Lisinopril (Page 2 of 8)

2.4 Dose in Patients with Renal Impairment

No dose adjustment of lisinopril tablets is required in patients with creatinine clearance > 30 mL/min. In patients with creatinine clearance ≥ 10 mL/min and ≤ 30 mL/min, reduce the initial dose of lisinopril tablets to half of the usual recommended dose i.e., hypertension, 5 mg; systolic heart failure, 2.5 mg and acute MI, 2.5 mg. Up titrate as tolerated to a maximum of 40 mg daily. For patients on hemodialysis or creatinine clearance < 10 mL/min, the recommended initial dose is 2.5 mg once daily [see Use in Specific Populations (8.7) and Clinical Pharmacology (12.3)] .

3 DOSAGE FORMS AND STRENGTHS

Lisinopril Tablets, USP are available containing 2.5 mg, 5 mg, 10 mg, 20 mg, 30 mg or 40 mg of lisinopril, USP.

  • The 2.5 mg tablet is a blue, round, unscored tablet debossed with L over 22 on one side of the tablet and M on the other side.
  • The 5 mg tablet is a peach, round, scored tablet debossed with M over L23 on one side of the tablet and scored on the other side.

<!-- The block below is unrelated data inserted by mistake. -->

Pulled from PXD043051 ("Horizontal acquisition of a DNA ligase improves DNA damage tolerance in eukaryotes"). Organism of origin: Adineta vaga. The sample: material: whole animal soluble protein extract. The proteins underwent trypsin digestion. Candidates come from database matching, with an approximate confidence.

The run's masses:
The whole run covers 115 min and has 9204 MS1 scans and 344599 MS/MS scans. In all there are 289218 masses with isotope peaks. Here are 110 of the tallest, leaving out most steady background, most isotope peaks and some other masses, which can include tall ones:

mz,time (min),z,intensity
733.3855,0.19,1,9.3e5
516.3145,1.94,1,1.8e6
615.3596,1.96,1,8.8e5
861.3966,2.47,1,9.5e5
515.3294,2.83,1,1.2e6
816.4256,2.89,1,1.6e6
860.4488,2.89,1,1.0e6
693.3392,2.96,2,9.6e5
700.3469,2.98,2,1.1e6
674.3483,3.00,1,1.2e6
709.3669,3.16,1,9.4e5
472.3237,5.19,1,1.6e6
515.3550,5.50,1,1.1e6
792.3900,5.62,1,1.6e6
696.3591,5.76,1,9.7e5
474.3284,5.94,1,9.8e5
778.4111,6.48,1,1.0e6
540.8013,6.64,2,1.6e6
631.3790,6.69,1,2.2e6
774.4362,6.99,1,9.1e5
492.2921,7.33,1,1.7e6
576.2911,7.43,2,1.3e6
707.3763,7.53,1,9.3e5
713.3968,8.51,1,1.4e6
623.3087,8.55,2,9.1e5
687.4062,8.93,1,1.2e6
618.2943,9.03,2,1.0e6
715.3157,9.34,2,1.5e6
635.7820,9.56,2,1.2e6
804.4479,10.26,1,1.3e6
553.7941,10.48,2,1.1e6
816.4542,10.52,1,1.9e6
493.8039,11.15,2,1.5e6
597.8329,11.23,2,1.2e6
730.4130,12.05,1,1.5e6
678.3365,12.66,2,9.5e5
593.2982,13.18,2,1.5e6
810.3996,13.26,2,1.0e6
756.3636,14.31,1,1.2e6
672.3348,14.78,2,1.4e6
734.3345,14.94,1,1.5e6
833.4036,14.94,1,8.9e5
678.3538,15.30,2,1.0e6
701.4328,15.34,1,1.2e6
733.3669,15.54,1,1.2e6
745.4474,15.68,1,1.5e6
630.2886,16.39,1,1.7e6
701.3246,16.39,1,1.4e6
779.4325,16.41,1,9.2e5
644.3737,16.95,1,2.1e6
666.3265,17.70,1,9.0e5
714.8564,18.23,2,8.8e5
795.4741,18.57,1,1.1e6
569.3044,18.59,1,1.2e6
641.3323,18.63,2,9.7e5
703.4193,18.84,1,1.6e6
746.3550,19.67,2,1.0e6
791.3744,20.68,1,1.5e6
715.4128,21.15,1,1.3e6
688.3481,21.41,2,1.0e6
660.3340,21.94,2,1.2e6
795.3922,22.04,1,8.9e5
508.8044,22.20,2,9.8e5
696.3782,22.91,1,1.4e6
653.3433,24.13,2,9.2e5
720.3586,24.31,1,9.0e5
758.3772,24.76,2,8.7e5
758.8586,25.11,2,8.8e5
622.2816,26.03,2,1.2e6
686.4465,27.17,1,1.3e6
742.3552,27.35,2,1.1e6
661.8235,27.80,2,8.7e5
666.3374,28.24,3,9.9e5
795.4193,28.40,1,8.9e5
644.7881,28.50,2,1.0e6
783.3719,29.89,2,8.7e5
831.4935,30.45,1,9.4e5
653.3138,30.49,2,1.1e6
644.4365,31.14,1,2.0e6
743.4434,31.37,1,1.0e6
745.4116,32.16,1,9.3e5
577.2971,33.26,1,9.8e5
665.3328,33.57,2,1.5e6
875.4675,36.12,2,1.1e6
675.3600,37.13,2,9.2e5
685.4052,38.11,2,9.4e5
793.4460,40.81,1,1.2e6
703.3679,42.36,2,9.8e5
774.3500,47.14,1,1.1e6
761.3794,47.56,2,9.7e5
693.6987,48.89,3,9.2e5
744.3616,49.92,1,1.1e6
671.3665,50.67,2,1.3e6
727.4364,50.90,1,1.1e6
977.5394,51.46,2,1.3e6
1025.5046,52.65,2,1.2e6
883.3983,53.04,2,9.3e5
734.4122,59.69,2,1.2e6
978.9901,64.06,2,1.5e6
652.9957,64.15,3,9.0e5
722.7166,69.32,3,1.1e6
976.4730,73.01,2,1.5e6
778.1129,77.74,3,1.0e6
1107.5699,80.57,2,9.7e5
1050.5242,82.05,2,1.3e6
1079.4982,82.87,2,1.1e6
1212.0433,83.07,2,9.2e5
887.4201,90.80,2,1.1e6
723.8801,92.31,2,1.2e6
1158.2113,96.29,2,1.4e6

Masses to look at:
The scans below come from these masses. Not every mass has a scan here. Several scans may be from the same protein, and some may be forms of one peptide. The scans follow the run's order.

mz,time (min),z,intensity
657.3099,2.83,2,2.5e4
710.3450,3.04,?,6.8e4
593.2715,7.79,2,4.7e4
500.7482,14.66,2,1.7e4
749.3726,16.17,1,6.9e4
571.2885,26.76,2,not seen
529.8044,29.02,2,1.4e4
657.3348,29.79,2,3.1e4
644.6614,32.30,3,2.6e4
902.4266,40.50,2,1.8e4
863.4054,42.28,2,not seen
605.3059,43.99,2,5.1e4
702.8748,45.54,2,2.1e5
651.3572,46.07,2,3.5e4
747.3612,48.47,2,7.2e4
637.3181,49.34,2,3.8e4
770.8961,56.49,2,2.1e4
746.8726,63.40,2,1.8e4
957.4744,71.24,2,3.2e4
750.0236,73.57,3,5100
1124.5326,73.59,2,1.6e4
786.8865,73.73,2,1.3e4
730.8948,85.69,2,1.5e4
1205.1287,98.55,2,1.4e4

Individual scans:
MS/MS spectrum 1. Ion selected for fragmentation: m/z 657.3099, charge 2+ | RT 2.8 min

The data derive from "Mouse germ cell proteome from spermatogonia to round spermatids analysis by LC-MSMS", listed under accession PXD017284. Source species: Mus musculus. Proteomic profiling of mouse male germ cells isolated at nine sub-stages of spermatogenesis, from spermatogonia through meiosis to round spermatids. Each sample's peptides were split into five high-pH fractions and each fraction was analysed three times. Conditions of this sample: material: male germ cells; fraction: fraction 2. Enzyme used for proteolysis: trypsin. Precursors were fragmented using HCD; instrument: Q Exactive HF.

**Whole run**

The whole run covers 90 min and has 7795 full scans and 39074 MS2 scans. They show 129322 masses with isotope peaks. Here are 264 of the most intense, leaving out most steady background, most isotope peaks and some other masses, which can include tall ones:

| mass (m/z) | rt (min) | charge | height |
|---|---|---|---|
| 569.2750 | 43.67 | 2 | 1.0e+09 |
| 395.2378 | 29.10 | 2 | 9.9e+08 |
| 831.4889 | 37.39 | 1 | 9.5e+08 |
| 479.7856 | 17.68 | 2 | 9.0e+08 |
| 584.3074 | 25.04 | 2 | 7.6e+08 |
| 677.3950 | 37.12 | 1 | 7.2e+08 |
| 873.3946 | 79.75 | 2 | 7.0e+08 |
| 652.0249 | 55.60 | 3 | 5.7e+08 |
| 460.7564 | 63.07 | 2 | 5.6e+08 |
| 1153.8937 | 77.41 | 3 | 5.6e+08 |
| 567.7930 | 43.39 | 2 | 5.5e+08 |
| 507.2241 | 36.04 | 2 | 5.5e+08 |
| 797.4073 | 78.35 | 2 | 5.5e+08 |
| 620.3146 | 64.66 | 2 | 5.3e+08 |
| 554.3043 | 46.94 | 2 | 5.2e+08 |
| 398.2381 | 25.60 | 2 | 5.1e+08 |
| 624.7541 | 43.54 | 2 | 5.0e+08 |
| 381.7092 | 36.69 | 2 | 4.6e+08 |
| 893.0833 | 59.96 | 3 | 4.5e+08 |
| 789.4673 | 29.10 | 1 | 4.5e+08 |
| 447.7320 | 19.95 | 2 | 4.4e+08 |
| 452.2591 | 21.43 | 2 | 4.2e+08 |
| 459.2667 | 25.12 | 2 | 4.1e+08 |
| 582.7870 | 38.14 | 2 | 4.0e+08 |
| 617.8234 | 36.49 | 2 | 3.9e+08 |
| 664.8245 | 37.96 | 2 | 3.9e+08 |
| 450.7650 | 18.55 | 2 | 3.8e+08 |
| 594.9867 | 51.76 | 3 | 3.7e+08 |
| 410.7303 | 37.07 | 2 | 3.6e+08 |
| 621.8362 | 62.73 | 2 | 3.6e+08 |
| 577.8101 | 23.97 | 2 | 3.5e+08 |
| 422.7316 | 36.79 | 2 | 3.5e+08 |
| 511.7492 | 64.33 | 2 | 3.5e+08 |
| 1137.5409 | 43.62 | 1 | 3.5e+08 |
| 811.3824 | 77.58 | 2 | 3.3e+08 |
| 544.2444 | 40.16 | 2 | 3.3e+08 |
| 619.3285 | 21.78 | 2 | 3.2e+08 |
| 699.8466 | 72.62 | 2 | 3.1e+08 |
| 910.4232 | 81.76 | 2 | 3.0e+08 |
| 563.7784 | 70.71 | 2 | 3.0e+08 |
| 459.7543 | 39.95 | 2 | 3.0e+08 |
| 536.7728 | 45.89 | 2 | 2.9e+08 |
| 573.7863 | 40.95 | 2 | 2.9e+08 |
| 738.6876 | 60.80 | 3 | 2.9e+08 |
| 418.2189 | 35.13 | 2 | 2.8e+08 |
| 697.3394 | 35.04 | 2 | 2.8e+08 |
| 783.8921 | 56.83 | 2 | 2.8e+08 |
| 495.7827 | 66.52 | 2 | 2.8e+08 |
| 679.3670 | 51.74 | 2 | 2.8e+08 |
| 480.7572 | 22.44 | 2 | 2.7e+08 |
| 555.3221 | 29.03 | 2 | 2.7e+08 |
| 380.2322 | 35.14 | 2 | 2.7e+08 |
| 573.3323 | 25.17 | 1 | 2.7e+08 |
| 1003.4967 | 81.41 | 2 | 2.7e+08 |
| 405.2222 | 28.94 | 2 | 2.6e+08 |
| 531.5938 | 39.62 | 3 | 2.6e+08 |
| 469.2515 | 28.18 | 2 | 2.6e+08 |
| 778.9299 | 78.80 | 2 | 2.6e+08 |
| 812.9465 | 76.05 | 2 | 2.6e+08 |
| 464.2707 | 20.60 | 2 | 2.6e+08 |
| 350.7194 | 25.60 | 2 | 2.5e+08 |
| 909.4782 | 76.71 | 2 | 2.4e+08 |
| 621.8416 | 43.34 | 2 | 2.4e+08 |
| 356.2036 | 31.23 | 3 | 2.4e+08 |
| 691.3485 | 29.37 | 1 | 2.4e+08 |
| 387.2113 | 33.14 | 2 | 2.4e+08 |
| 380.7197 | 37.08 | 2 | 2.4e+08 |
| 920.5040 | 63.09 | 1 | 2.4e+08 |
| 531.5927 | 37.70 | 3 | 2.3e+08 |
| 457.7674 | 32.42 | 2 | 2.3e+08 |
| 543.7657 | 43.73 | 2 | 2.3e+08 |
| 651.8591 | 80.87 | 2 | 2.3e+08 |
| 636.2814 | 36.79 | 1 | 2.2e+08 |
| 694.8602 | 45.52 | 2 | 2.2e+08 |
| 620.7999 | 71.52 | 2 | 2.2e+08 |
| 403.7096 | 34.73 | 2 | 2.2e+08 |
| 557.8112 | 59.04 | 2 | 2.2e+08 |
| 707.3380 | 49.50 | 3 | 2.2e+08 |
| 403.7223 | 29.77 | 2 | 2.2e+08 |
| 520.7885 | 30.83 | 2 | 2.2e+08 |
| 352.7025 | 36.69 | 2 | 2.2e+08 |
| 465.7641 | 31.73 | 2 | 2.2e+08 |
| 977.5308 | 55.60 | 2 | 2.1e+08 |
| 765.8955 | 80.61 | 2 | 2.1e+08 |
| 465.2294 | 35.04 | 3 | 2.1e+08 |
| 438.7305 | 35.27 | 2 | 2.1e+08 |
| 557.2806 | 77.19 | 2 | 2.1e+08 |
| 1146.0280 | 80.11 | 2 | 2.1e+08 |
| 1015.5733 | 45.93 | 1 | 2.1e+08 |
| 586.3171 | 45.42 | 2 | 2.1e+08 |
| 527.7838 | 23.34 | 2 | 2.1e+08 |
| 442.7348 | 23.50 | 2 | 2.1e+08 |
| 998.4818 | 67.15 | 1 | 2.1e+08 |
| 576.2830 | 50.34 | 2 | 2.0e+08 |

• The 10 mg tablet is a white, round, unscored tablet debossed with L over 24 on one side of the tablet and M on the other side.
  • The 20 mg tablet is a yellow, round, unscored tablet debossed with L over 25 on one side of the tablet and M on the other side.
  • The 30 mg tablet is a blue, round, unscored tablet debossed with L over 27 on one side of the tablet and M on the other side.
  • The 40 mg tablet is a green, round, unscored tablet debossed with L over 26 on one side of the tablet and M on the other side.

4 CONTRAINDICATIONS